In your “About” page, you write of hope and truth and love. In the last couple of posts, I have read abut judgment and condemnation.

    First, in Galatians, the apostle Paul writes that now, in Jesus, there is “neither Jew nor Greek, there is neither slave nor free, there is no male and female, for you are all one in Christ Jesus.” That still holds true today.

    Second, in Isaiah, the Lord says, “It is too small a thing that You should be My Servant to raise up the tribes of Jacob and to restore the preserved ones of Israel; I will also make You a Light of the nations so that My salvation may reach to the end of the earth.”

    With the coming of Jesus, it is no longer just about Israel. It is about the entire world. And God wants to save the entire world.

    Third, Grace is an undeserved gift God has bestowed on everyone. As humans, we will never, ever be sinless. The thing about sin is, it temporarily messes with our relationship with our Father. We distances ourselves from Him when we sin. Yet, He never moves away. He always forgives because He loves unconditionally.

    We have to move ourselves away from the captivity Jesus already freed us from. Law and punishment and guilt was then; grace and mercy and joy is now.

    Yes, Jesus will return one day, and we must lead our lives in surrender to the Spirit. But that leading is through love, not fear of what is to come. It is a love of the peace and grace that He has bestowed upon us to pour out to others as living water.

    Just my two cents.


    1. My concern is that in missing the significance of Israel, we’ve missed the significance of everything. God desired the nations to know Him in the Old Testament, and the same is true today. But that knowledge was never severed from the God of Israel. He is still the God of Abraham, Isaac, and Jacob.
      As a Gentile, I have entered into the faith through Jesus Christ, by grace, and by the same means does the Jew enter. What I’m desiring to express is the plans of redemption for all things. God desires the whole world to know Him, but how? Is it through missions sent out by a predominantly Gentile Church, or is God still interested in the nations saying, ‘Come, let us go up to the mountain of the Lord, to the house of the God of Jacob’? (Isa 2:3)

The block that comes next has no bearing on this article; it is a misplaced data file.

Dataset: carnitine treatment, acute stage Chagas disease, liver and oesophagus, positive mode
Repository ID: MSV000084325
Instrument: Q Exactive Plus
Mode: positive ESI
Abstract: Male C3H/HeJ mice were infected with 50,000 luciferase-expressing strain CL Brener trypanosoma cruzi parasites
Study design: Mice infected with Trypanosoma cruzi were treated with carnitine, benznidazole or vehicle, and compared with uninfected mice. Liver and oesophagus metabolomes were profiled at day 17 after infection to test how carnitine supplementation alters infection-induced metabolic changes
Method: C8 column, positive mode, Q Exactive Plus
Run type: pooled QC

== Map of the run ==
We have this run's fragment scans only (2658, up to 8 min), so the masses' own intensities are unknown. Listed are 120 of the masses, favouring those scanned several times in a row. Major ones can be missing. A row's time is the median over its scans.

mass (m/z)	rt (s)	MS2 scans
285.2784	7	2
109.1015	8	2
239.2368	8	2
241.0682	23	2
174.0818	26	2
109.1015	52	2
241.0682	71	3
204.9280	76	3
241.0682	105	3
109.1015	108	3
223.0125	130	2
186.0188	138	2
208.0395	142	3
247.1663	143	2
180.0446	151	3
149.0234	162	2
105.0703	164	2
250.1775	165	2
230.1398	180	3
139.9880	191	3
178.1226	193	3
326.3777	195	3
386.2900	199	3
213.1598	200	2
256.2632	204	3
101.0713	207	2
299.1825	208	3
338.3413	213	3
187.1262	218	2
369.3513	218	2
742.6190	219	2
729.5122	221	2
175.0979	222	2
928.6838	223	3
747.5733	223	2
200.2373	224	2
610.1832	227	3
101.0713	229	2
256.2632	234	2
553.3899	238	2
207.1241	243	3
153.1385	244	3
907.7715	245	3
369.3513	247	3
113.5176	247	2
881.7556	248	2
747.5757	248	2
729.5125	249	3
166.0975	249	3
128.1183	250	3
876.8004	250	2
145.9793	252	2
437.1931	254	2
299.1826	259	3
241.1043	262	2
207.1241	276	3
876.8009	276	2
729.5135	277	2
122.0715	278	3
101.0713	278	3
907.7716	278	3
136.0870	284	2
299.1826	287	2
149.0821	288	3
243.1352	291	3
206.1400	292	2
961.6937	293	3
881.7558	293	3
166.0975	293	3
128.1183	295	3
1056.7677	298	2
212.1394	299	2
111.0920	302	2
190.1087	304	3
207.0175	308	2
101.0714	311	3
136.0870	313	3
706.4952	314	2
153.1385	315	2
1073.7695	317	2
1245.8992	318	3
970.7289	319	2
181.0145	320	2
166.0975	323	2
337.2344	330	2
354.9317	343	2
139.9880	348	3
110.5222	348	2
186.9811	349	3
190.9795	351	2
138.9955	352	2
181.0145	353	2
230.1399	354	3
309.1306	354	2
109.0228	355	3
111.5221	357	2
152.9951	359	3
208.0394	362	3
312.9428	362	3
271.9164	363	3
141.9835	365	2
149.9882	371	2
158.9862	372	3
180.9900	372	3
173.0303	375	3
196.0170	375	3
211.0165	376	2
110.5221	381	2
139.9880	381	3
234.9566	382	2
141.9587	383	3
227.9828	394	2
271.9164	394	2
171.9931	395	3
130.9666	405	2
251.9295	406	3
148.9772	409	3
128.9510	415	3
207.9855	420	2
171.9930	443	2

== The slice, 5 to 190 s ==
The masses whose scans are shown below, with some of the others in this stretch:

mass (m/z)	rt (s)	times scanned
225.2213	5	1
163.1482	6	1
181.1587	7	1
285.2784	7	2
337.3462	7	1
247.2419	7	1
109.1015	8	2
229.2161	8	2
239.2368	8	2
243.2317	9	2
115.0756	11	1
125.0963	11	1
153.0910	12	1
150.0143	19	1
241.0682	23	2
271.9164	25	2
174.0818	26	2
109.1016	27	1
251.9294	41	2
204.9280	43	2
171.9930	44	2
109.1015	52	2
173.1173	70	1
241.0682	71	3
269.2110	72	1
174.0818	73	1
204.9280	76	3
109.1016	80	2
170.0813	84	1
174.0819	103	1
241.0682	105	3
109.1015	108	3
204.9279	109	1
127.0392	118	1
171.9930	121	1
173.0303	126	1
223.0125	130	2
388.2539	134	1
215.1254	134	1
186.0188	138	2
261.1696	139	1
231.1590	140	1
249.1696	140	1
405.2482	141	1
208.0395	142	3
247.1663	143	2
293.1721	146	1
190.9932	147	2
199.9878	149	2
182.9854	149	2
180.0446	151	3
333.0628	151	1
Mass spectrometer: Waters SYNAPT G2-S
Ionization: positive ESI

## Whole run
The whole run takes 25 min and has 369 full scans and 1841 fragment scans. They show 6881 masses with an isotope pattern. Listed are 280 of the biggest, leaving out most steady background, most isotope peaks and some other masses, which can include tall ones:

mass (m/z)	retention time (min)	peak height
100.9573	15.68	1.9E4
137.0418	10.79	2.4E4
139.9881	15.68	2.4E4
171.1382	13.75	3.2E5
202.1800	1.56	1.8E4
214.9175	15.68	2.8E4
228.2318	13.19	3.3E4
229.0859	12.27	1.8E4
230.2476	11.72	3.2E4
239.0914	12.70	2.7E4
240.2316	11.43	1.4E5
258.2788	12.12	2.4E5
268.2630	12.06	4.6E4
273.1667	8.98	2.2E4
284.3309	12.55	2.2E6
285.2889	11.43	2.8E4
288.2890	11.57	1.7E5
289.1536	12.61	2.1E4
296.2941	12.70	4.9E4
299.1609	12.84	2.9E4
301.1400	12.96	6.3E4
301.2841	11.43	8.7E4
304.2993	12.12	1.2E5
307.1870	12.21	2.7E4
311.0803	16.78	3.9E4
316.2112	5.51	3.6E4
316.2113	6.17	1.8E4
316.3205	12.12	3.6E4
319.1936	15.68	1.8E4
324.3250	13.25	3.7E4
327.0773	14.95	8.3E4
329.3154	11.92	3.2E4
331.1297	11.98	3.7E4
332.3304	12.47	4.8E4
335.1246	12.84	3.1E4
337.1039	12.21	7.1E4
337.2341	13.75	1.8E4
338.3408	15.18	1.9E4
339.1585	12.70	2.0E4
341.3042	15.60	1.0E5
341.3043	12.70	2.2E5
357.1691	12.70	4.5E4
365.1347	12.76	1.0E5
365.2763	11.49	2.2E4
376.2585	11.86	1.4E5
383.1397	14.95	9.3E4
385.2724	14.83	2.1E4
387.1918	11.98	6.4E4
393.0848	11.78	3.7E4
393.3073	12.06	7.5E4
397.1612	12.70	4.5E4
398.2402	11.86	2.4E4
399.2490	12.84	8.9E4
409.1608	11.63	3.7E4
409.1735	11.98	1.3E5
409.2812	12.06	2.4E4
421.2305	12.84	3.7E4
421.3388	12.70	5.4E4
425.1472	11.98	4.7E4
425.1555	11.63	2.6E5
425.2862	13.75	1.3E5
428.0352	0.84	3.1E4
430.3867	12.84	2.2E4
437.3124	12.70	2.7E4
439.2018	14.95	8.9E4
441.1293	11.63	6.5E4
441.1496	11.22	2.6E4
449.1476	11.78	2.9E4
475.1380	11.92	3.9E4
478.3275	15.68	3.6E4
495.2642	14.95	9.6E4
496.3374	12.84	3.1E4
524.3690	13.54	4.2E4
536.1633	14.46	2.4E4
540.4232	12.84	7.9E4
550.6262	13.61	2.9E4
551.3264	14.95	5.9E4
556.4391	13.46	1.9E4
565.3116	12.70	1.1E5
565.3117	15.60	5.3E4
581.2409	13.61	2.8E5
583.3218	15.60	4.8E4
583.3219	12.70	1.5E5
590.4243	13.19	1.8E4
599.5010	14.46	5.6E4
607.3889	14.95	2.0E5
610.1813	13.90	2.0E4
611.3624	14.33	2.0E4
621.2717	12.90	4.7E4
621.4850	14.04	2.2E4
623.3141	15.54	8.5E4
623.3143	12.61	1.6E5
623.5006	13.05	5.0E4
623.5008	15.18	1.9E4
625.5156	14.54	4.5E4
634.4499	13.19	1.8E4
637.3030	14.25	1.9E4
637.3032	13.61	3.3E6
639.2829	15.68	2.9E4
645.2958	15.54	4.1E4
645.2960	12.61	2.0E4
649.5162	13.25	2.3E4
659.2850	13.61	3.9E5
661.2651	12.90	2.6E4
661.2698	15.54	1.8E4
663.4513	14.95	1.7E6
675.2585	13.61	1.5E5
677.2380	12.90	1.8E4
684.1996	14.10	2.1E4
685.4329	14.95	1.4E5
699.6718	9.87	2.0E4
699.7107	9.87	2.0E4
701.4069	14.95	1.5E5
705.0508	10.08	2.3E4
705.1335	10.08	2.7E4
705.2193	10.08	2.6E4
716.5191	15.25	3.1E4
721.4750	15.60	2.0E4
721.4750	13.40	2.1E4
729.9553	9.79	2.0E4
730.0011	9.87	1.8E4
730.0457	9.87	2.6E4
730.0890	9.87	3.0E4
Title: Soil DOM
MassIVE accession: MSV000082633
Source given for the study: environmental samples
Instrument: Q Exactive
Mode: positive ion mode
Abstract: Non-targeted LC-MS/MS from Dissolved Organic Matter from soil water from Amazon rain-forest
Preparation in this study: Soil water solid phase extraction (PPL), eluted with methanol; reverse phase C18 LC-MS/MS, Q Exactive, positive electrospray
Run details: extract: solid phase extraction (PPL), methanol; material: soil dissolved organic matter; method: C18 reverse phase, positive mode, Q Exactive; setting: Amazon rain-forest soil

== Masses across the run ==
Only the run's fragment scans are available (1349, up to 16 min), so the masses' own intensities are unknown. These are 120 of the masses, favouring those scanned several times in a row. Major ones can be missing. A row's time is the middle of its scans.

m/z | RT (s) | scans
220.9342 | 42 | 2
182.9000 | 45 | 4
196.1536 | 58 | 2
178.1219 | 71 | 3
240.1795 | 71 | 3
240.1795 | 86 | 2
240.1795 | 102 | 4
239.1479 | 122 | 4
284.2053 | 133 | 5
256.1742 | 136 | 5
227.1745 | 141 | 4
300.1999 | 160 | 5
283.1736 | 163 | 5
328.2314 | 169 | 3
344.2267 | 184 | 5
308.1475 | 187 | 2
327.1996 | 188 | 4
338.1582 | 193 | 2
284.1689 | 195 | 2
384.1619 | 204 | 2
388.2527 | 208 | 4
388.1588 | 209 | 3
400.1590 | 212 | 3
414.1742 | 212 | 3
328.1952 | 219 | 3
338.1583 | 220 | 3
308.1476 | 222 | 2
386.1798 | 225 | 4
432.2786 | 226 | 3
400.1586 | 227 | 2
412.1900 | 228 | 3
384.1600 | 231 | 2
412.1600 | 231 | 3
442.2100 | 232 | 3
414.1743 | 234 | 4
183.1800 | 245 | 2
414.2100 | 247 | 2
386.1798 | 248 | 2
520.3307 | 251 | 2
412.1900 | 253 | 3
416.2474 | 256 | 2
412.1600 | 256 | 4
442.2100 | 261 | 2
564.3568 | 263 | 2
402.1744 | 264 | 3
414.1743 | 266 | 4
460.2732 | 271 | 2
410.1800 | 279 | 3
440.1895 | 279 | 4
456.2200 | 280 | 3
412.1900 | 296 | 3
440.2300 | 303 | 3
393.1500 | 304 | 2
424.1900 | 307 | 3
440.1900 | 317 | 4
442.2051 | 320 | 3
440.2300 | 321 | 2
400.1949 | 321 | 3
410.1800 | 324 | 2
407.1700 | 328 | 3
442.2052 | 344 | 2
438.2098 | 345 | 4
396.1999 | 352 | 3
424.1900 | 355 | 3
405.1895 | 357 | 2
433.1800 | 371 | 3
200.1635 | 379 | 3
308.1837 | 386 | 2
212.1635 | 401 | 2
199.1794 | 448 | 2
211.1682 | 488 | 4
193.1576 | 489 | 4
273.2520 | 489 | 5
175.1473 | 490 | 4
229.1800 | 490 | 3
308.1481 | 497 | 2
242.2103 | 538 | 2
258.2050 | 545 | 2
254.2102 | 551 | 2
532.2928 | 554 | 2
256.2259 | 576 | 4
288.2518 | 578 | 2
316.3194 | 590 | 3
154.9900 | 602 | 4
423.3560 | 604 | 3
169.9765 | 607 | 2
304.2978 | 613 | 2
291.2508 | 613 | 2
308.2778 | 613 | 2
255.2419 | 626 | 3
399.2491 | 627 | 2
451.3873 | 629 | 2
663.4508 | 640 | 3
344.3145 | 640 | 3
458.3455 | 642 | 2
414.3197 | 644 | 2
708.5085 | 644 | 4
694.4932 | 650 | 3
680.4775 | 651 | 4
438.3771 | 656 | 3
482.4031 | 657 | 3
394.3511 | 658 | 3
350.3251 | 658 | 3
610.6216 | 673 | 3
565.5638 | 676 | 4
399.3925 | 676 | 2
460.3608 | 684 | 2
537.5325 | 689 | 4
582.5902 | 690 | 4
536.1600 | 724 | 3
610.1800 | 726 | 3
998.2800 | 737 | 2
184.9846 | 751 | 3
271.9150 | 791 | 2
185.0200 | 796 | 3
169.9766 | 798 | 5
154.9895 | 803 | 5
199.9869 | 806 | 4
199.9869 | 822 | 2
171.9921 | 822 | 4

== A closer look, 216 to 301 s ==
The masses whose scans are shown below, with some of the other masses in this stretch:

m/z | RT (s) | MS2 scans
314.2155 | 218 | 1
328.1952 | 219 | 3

Though there is grace and forgiveness, the words of Jesus to the Church in Laodicea were still. ‘


      1. I agree we need to understand the significance of Israel in order to bring our thinking forward, as you said, into “the plans for redemption for all things.”

        Christ accomplished what Israel failed to do, which was to take the message to all nations.

        Perhaps I misunderstood. When Jesus returns and God brings the New Jerusalem to earth, it won’t be in just one place; it will be everywhere, and He will be everywhere.

        Thanks for clarifying. I think we’re on the same page, but emphasizing different parts of the message.

        Love is always the answer.


    2. ‘Those who I love I rebuke and discipline.’ This isn’t a message of condemnation. Judgment is always a means of mercy. God judges to redeem, an not to condemn while we’re on this earth. (Sorry for the two comments. My phone hit send before I was able to finish)